3)    High-commitment savings for inputs: Participants placed money for agricultural inputs in an envelope labeled “agricultural savings” and the treasurer of the ROSCA or farmers group kept the envelope. To withdraw money the participant had to go through the treasurer and record the amount of money withdrawn and for what purpose. The treasurer of the group was encouraged not to give out the money until the input fair one month later. Participants earned interest on the savings, with varied interest rates across experimental sessions.

4)    High-commitment emergency savings: Participants placed money for emergency expenses in an envelope labeled “emergency savings” that was managed by the treasurer of the ROSCA or farmers group. All withdraws took place through the treasurer, who was encouraged to only give out the money for emergency purposes. Participants earned interest on the savings, with varied interest rates across experimental sessions.

One month after the original experimental session, participants attended fairs where they were given the option of purchasing inputs. Participants in Groups 3 and 4 received the remaining money that had saved with the group treasurer and any interest that was due to them. Participants in Group 4 (savings for emergencies) were offered the opportunity to save again with the group treasurer for further safe keeping over a three-month period at the same interest rate as before. Outcomes were measured one month and six months after offering the insurance and savings devices (during the growing season and after harvest).

Results and Policy Lessons 

Demand for the products: Demand for insurance was significantly higher than for the savings devices. A majority of individuals offered the emergency savings product invested more than 4,000FCFA. In Burkina Faso, most participants offered the emergency savings device at the experimental session invested the entire lump sum they received. In contrast, a majority of individuals offered the insurance product invested amounts lower than 1,500 FCFA.

Farm inputs and output: The average input use and production behavior of those offered insurance and those offered savings treatments were not significantly different on average. However, those who actually purchased insurance invested significantly more in agricultural inputs than those who did not. Higher use of inputs also resulted in higher yields for those who purchased insurance. Investing an additional 1000FCFA (US$1.6) in weather insurance led to a 10 percent increase in yields.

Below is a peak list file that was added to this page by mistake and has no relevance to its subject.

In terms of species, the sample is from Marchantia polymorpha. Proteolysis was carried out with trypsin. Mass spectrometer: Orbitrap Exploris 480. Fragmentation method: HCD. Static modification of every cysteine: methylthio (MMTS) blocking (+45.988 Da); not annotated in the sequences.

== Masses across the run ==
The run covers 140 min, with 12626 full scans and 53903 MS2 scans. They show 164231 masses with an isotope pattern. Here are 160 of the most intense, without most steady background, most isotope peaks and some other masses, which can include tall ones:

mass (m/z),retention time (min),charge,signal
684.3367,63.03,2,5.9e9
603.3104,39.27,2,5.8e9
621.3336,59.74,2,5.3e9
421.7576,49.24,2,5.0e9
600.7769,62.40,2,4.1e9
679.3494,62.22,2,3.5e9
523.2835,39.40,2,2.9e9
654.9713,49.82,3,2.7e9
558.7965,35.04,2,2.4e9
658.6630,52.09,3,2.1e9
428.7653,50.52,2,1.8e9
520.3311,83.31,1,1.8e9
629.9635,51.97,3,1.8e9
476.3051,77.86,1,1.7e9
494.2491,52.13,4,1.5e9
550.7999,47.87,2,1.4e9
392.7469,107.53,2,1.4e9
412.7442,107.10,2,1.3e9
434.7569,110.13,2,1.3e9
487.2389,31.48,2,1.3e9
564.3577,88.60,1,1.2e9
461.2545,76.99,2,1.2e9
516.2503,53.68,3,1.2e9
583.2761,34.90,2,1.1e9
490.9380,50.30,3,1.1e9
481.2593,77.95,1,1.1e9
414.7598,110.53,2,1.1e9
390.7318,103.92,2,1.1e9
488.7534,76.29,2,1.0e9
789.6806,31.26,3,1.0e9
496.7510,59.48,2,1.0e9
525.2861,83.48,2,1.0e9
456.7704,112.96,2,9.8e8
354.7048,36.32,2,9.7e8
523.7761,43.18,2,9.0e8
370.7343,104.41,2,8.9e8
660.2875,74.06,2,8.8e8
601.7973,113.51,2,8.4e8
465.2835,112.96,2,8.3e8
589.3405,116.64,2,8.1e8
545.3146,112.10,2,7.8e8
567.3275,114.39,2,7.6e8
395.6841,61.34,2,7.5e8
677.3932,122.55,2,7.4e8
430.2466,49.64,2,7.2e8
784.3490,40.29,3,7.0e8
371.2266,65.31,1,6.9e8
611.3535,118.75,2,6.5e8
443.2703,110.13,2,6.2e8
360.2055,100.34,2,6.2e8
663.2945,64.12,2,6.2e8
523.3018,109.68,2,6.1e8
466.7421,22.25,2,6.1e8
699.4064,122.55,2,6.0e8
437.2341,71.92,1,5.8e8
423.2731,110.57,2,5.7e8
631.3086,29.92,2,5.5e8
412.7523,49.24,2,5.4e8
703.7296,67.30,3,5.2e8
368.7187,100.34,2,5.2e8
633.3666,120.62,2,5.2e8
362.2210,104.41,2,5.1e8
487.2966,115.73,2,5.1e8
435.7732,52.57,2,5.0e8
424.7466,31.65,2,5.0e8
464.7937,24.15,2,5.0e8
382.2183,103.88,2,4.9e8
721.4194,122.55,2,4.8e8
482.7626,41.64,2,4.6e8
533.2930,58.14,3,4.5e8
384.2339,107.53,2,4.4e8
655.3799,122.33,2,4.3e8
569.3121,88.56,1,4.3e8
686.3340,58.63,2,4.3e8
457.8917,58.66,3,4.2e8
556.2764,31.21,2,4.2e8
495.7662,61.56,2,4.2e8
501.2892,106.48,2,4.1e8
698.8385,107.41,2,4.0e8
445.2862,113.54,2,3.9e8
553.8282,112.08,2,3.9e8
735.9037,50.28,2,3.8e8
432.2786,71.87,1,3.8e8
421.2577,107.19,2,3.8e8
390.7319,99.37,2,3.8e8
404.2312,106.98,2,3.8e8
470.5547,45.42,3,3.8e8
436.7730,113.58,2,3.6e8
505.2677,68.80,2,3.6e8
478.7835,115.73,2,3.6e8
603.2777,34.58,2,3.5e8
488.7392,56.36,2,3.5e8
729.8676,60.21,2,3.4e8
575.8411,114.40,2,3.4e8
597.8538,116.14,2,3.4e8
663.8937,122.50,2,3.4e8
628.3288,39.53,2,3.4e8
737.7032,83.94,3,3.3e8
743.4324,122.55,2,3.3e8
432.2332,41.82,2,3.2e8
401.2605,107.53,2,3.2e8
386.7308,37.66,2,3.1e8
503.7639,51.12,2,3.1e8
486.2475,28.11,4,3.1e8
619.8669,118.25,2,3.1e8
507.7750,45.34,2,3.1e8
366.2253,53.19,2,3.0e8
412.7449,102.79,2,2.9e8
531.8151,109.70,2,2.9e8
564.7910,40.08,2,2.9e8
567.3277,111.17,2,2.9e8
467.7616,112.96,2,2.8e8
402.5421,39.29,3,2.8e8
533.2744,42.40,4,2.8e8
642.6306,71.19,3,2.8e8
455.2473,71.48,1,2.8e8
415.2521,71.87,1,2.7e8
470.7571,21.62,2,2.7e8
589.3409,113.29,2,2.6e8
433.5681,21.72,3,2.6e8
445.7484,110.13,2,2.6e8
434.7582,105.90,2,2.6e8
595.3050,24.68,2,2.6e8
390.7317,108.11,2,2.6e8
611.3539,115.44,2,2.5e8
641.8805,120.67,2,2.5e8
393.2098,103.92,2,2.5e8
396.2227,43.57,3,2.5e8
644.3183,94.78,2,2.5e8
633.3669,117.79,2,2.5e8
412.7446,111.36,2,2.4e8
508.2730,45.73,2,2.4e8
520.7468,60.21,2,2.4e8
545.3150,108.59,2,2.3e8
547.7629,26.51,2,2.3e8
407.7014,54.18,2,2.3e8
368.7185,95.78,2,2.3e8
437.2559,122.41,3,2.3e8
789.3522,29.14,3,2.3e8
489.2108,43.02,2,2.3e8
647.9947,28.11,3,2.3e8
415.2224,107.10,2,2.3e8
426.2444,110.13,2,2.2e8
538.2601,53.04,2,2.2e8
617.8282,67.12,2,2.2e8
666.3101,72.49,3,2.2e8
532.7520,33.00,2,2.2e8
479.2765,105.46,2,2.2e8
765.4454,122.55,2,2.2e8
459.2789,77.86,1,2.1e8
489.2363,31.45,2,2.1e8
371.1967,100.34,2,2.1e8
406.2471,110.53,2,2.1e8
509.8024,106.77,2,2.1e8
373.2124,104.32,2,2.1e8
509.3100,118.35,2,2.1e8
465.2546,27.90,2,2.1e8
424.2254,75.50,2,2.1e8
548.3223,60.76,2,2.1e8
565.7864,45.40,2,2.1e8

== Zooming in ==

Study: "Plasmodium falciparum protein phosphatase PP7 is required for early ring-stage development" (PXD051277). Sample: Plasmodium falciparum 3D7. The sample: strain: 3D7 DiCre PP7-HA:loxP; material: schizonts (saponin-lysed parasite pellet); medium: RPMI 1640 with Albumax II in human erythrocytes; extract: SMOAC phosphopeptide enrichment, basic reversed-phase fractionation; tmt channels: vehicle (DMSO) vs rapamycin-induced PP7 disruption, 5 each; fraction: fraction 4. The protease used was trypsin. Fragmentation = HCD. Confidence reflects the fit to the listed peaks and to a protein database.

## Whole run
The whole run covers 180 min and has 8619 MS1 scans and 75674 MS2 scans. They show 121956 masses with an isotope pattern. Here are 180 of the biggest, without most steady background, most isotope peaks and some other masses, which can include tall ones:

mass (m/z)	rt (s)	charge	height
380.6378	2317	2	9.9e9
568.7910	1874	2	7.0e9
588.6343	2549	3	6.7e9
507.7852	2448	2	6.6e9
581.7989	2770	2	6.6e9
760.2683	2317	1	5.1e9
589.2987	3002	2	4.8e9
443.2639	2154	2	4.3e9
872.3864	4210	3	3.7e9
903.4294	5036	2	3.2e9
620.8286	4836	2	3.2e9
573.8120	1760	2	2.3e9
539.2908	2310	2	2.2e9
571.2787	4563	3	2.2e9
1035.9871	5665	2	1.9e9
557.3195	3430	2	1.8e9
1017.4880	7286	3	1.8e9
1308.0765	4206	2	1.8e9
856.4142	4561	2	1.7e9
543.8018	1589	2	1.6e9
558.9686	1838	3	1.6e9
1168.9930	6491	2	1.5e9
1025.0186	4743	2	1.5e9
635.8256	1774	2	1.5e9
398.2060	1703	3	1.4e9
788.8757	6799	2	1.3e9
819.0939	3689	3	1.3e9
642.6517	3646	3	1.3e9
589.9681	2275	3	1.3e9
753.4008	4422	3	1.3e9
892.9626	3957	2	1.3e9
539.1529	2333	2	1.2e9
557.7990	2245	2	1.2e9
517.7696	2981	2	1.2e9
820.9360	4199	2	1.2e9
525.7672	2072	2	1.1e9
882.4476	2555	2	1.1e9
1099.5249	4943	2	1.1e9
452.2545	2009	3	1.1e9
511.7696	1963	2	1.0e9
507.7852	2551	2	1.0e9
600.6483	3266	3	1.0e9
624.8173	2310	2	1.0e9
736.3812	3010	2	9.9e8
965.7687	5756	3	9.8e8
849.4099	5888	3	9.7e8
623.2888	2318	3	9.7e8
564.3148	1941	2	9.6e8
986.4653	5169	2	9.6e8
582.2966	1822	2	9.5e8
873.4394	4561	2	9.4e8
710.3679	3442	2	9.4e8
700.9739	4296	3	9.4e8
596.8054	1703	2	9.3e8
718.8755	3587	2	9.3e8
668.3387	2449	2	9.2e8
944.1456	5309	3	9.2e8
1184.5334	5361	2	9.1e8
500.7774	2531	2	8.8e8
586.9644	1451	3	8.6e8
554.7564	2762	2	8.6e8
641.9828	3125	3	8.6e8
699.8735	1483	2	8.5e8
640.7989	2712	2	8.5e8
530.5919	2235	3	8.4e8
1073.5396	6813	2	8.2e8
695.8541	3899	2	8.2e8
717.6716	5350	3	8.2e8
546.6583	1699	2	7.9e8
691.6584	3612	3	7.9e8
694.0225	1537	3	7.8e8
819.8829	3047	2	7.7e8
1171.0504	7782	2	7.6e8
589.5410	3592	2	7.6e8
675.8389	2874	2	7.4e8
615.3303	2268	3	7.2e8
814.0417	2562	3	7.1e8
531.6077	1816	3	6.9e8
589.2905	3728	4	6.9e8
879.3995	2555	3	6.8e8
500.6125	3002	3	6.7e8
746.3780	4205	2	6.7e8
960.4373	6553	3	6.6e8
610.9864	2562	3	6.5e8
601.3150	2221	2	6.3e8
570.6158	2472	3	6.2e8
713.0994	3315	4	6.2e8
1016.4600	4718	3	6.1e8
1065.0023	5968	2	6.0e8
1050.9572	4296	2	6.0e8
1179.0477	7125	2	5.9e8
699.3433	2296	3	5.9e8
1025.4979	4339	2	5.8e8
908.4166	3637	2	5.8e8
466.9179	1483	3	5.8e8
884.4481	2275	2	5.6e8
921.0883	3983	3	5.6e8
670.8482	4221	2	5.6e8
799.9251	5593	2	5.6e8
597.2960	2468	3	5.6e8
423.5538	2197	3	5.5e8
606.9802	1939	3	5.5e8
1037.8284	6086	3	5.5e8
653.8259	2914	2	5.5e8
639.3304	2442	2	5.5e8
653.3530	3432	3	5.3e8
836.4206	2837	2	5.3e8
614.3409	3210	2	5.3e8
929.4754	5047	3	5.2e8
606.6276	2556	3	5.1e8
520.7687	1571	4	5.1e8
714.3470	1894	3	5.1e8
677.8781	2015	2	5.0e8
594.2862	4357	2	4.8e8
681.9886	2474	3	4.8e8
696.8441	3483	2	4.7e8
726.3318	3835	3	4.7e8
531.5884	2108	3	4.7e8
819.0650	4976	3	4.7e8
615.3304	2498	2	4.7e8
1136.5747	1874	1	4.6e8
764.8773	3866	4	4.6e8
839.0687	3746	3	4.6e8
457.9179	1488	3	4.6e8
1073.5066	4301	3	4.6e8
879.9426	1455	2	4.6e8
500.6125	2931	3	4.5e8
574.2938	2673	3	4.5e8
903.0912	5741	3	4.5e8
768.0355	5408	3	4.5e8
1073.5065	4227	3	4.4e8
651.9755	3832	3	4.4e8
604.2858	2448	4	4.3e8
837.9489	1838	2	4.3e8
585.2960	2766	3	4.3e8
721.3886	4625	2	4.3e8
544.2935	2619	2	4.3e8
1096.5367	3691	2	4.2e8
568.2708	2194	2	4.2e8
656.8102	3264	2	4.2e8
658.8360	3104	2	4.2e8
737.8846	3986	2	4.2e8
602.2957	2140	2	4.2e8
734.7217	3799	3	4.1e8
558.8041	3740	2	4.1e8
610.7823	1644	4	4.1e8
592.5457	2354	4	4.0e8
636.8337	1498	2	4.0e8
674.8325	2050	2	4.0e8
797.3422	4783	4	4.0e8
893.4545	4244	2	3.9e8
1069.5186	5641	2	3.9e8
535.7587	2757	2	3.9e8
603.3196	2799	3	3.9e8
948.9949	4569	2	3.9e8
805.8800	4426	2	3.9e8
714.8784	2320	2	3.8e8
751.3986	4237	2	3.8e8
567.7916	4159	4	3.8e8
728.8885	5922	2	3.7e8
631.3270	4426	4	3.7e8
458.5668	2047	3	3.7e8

Household welfare: Individuals offered the insurance product were better able to use their own savings to manage shocks that occurred during the study period (4 percentage points higher), relative to those offered one of the savings products. The savings devices did not produce a significant increase in household savings, food security, or consumption.

Gender differences: Women invested significantly less in the insurance product, almost 30 percent less. Given the positive impacts of purchasing insurance on agricultural investment, yields, and welfare, the results suggest that this lower take-up of agricultural insurance disadvantages women.

Researchers hypothesize the gender differences stem from the higher levels of health-related risks women face, such as the risks of childbirth or risks of lost income as a result of caring for sick children. In an environment in which these costs are uninsured and fall primarily on women, a rainfall insurance product carries less value for women than for men.

Further work is needed to understand whether this is indeed the main factor behind the gender difference in demand and, if it is, to understand how financial products can be better designed to meet the different risk needs of women.


1. Karlan, Dean, Isaac Osei-Akoto, Robert Osei, and Chris Udry. "Examining underinvestment in agriculture: Measuring returns to capital and insurance." à paraître (2011).


2. Townsend, R.M. 1994. Risk and Insurance in Village India." Econometrica: Journal of the Econometric Society, 62(3): 539-591.


3. Dercon, Stefan. "Growth and shocks: evidence from rural Ethiopia." Journal of Development Economics 74, no. 2 (2004): 309-329.